http://images.usatoday.com/news/_photos/2002/01-29-statues.jpg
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Lash
 
  1  
Reply Sat 25 Jun, 2005 12:56 pm
But, why not just a different camera angle?

(It is funny.)

I don't dislike Ashcroft--he was just a bit of a spectacle because of his....emphasis, sometimes.)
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Walter Hinteler
 
  1  
Reply Sat 25 Jun, 2005 12:57 pm
Foxfyre wrote:
You'll have to admit the lady is a little distracting.


Yes, the spirit of justice has to be hidden in the Department of Justice. Laughing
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cicerone imposter
 
  1  
Reply Sat 25 Jun, 2005 01:00 pm
Walter, Good point, but then, Americans don't understand what "justice" means anymore anywho.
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Foxfyre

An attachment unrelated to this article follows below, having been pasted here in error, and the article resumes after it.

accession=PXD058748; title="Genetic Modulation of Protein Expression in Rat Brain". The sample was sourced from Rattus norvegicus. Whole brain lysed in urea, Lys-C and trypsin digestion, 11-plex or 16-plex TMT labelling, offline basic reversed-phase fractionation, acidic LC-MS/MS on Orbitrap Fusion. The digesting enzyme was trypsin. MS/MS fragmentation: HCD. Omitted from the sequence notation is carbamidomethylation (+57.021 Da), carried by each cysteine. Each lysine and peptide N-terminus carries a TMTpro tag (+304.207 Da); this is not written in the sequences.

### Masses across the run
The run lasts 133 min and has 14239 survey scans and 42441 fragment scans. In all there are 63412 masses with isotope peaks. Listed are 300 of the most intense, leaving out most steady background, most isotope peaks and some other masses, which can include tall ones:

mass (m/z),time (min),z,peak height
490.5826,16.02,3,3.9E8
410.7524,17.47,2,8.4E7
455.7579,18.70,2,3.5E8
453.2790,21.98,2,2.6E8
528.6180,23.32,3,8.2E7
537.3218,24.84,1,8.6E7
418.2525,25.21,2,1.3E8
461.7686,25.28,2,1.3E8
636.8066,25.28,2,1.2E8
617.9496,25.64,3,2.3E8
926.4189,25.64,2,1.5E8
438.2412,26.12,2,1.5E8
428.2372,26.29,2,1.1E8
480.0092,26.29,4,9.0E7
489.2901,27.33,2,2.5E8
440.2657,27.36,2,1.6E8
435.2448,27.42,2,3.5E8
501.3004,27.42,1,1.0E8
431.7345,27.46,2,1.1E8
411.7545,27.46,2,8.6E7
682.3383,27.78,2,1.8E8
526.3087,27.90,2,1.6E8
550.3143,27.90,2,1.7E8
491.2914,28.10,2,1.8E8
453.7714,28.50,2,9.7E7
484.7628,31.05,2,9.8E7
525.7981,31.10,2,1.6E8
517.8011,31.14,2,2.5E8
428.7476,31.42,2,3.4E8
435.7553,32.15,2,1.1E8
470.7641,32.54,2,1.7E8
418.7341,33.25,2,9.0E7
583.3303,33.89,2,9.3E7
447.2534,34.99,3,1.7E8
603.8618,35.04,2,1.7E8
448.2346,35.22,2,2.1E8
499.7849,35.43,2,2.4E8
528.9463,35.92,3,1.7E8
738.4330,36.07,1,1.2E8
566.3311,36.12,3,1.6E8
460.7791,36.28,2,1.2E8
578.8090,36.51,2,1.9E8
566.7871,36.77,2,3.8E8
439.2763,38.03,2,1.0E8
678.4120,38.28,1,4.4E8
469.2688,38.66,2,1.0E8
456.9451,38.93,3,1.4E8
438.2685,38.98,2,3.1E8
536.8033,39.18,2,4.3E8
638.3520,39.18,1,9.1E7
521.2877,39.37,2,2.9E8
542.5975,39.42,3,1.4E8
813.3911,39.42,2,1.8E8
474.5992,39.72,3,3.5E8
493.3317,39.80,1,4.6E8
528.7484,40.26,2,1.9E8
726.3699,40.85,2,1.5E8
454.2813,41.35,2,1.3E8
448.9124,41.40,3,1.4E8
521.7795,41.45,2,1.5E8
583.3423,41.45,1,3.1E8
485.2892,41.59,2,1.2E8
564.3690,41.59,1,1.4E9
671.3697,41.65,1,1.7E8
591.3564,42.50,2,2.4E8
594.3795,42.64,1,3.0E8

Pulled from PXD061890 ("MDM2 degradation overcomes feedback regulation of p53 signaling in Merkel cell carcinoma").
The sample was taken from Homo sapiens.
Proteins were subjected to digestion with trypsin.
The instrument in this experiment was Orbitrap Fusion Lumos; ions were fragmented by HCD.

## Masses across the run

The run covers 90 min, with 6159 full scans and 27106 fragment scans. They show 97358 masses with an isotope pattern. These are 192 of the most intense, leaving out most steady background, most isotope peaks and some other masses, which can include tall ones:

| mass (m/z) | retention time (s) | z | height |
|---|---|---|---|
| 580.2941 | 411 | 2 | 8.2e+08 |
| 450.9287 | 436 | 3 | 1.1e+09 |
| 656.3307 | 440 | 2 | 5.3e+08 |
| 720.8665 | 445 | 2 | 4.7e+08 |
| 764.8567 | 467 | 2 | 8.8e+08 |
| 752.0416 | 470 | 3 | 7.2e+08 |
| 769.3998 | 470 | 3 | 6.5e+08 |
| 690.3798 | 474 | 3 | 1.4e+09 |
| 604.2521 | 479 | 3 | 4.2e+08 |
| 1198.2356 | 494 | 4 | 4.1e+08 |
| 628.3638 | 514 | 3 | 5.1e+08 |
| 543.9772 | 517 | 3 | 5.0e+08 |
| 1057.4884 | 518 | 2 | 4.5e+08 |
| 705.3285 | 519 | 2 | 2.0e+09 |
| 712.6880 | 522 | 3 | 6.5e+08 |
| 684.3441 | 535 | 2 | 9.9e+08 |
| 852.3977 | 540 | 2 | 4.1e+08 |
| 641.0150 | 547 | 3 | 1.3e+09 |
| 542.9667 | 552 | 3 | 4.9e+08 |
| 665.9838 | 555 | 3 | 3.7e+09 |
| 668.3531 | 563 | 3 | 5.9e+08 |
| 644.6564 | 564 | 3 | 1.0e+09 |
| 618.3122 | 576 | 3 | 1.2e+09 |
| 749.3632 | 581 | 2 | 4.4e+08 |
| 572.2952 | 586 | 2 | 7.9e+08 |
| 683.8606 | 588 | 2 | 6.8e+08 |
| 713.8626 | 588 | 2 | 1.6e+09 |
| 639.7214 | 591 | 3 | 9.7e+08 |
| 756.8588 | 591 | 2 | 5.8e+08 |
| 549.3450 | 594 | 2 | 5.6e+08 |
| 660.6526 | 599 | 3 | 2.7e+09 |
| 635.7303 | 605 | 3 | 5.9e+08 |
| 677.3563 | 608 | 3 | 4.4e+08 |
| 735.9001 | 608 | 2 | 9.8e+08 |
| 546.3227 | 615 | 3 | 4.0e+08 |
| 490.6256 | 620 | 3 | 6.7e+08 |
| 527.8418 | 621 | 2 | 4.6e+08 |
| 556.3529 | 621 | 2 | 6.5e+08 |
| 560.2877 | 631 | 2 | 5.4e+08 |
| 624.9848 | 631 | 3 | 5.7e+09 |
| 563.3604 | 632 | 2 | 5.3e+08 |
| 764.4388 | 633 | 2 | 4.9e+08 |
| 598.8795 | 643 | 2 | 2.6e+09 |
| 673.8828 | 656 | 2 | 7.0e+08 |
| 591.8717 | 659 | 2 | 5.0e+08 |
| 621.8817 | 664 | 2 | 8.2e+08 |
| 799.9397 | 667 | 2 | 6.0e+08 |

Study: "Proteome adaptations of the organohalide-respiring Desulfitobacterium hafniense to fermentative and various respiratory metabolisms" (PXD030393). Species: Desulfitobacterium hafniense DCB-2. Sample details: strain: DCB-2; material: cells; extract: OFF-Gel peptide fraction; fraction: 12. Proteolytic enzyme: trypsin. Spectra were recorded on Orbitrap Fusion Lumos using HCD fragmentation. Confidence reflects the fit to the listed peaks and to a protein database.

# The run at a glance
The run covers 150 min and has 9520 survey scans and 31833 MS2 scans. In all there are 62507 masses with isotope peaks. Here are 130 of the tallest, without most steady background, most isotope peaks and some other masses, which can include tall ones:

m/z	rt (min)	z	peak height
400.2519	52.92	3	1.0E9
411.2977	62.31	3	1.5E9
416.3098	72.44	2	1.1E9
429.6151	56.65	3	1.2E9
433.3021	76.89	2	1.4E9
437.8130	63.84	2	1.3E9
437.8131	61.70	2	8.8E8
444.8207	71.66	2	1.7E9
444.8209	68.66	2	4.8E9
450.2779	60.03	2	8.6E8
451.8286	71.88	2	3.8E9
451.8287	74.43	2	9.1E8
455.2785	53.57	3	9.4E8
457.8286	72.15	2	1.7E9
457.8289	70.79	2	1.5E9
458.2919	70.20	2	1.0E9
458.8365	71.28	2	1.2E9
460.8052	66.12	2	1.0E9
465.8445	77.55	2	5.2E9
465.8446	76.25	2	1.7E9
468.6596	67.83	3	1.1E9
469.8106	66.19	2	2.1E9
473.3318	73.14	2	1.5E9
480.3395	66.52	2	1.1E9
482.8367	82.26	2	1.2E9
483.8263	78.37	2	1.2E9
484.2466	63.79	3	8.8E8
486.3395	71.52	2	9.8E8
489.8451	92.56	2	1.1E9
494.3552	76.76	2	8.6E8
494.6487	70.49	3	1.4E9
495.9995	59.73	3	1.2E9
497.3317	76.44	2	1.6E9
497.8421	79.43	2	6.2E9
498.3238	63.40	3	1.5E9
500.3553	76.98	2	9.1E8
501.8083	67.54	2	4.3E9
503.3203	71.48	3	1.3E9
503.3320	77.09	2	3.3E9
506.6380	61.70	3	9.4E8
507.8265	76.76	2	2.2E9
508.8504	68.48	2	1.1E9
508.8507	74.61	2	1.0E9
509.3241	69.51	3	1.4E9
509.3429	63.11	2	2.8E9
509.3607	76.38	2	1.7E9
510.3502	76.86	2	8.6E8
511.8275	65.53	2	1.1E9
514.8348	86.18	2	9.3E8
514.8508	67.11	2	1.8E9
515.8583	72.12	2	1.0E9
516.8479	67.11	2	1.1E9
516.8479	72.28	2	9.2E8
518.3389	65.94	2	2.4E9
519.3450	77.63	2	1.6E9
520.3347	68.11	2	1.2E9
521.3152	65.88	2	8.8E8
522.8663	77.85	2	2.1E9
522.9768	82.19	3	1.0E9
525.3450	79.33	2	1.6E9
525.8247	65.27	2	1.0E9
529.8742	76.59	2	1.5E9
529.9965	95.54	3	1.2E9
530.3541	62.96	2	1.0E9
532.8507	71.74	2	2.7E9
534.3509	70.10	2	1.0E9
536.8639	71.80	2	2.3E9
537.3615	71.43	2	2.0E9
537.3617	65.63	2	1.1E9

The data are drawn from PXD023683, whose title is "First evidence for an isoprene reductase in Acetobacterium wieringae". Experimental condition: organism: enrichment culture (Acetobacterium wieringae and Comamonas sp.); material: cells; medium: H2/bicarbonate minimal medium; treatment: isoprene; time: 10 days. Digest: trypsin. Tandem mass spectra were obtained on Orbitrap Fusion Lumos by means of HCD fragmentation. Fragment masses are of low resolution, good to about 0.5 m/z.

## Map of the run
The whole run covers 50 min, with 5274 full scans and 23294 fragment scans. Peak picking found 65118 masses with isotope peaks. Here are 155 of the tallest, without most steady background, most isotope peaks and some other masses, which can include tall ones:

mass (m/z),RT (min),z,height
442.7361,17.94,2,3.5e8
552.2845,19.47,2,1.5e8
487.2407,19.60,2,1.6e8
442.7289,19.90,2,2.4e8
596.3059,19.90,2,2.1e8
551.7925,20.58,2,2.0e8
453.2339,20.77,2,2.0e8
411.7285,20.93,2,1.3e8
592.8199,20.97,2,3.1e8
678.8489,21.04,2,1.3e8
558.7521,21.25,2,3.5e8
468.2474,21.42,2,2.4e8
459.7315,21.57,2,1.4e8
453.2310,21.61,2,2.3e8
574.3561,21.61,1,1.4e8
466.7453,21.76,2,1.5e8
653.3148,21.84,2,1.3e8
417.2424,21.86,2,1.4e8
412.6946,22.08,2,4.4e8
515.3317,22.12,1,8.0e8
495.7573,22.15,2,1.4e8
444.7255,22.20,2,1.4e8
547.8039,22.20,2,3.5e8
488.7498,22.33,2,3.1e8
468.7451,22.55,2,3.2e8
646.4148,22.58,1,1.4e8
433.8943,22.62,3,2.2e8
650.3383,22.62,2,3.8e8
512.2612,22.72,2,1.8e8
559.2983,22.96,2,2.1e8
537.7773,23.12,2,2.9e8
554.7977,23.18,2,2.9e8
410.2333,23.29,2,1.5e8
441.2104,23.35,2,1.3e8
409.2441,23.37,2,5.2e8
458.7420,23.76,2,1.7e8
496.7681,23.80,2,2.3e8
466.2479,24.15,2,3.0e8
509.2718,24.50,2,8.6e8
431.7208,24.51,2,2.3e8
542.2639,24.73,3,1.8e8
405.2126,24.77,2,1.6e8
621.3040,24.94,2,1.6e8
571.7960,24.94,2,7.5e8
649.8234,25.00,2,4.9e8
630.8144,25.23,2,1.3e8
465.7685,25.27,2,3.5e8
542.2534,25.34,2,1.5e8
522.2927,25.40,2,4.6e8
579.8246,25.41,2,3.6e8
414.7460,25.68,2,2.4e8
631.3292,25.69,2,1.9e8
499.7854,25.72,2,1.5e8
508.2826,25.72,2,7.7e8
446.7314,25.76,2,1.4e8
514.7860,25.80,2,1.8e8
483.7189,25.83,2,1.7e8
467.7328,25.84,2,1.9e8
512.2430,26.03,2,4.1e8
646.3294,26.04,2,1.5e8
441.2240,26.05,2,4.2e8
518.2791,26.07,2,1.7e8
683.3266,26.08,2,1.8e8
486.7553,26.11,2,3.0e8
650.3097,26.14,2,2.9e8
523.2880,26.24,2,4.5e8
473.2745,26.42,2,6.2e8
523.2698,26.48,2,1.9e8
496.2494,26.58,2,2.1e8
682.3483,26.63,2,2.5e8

1  
Reply Sat 25 Jun, 2005 01:10 pm
Quote:
In the past, snagging a photo of the attorney general in front of the statues has been something of a sport for photographers.

When former Attorney General Edwin Meese released a report on pornography in the 1980s, photographers dived to the floor to capture the image of him raising the report in the air, with the partially nude female statue behind him.

http://www.usatoday.com/news/nation/2002/01/29/statues.htm

http://www.bongonews.com/StoryImages/ashcroft_statue.jpg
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Walter Hinteler
 
  1  
Reply Sat 25 Jun, 2005 01:14 pm
And why didn't someone take some lessons in art history/symbolism until that time?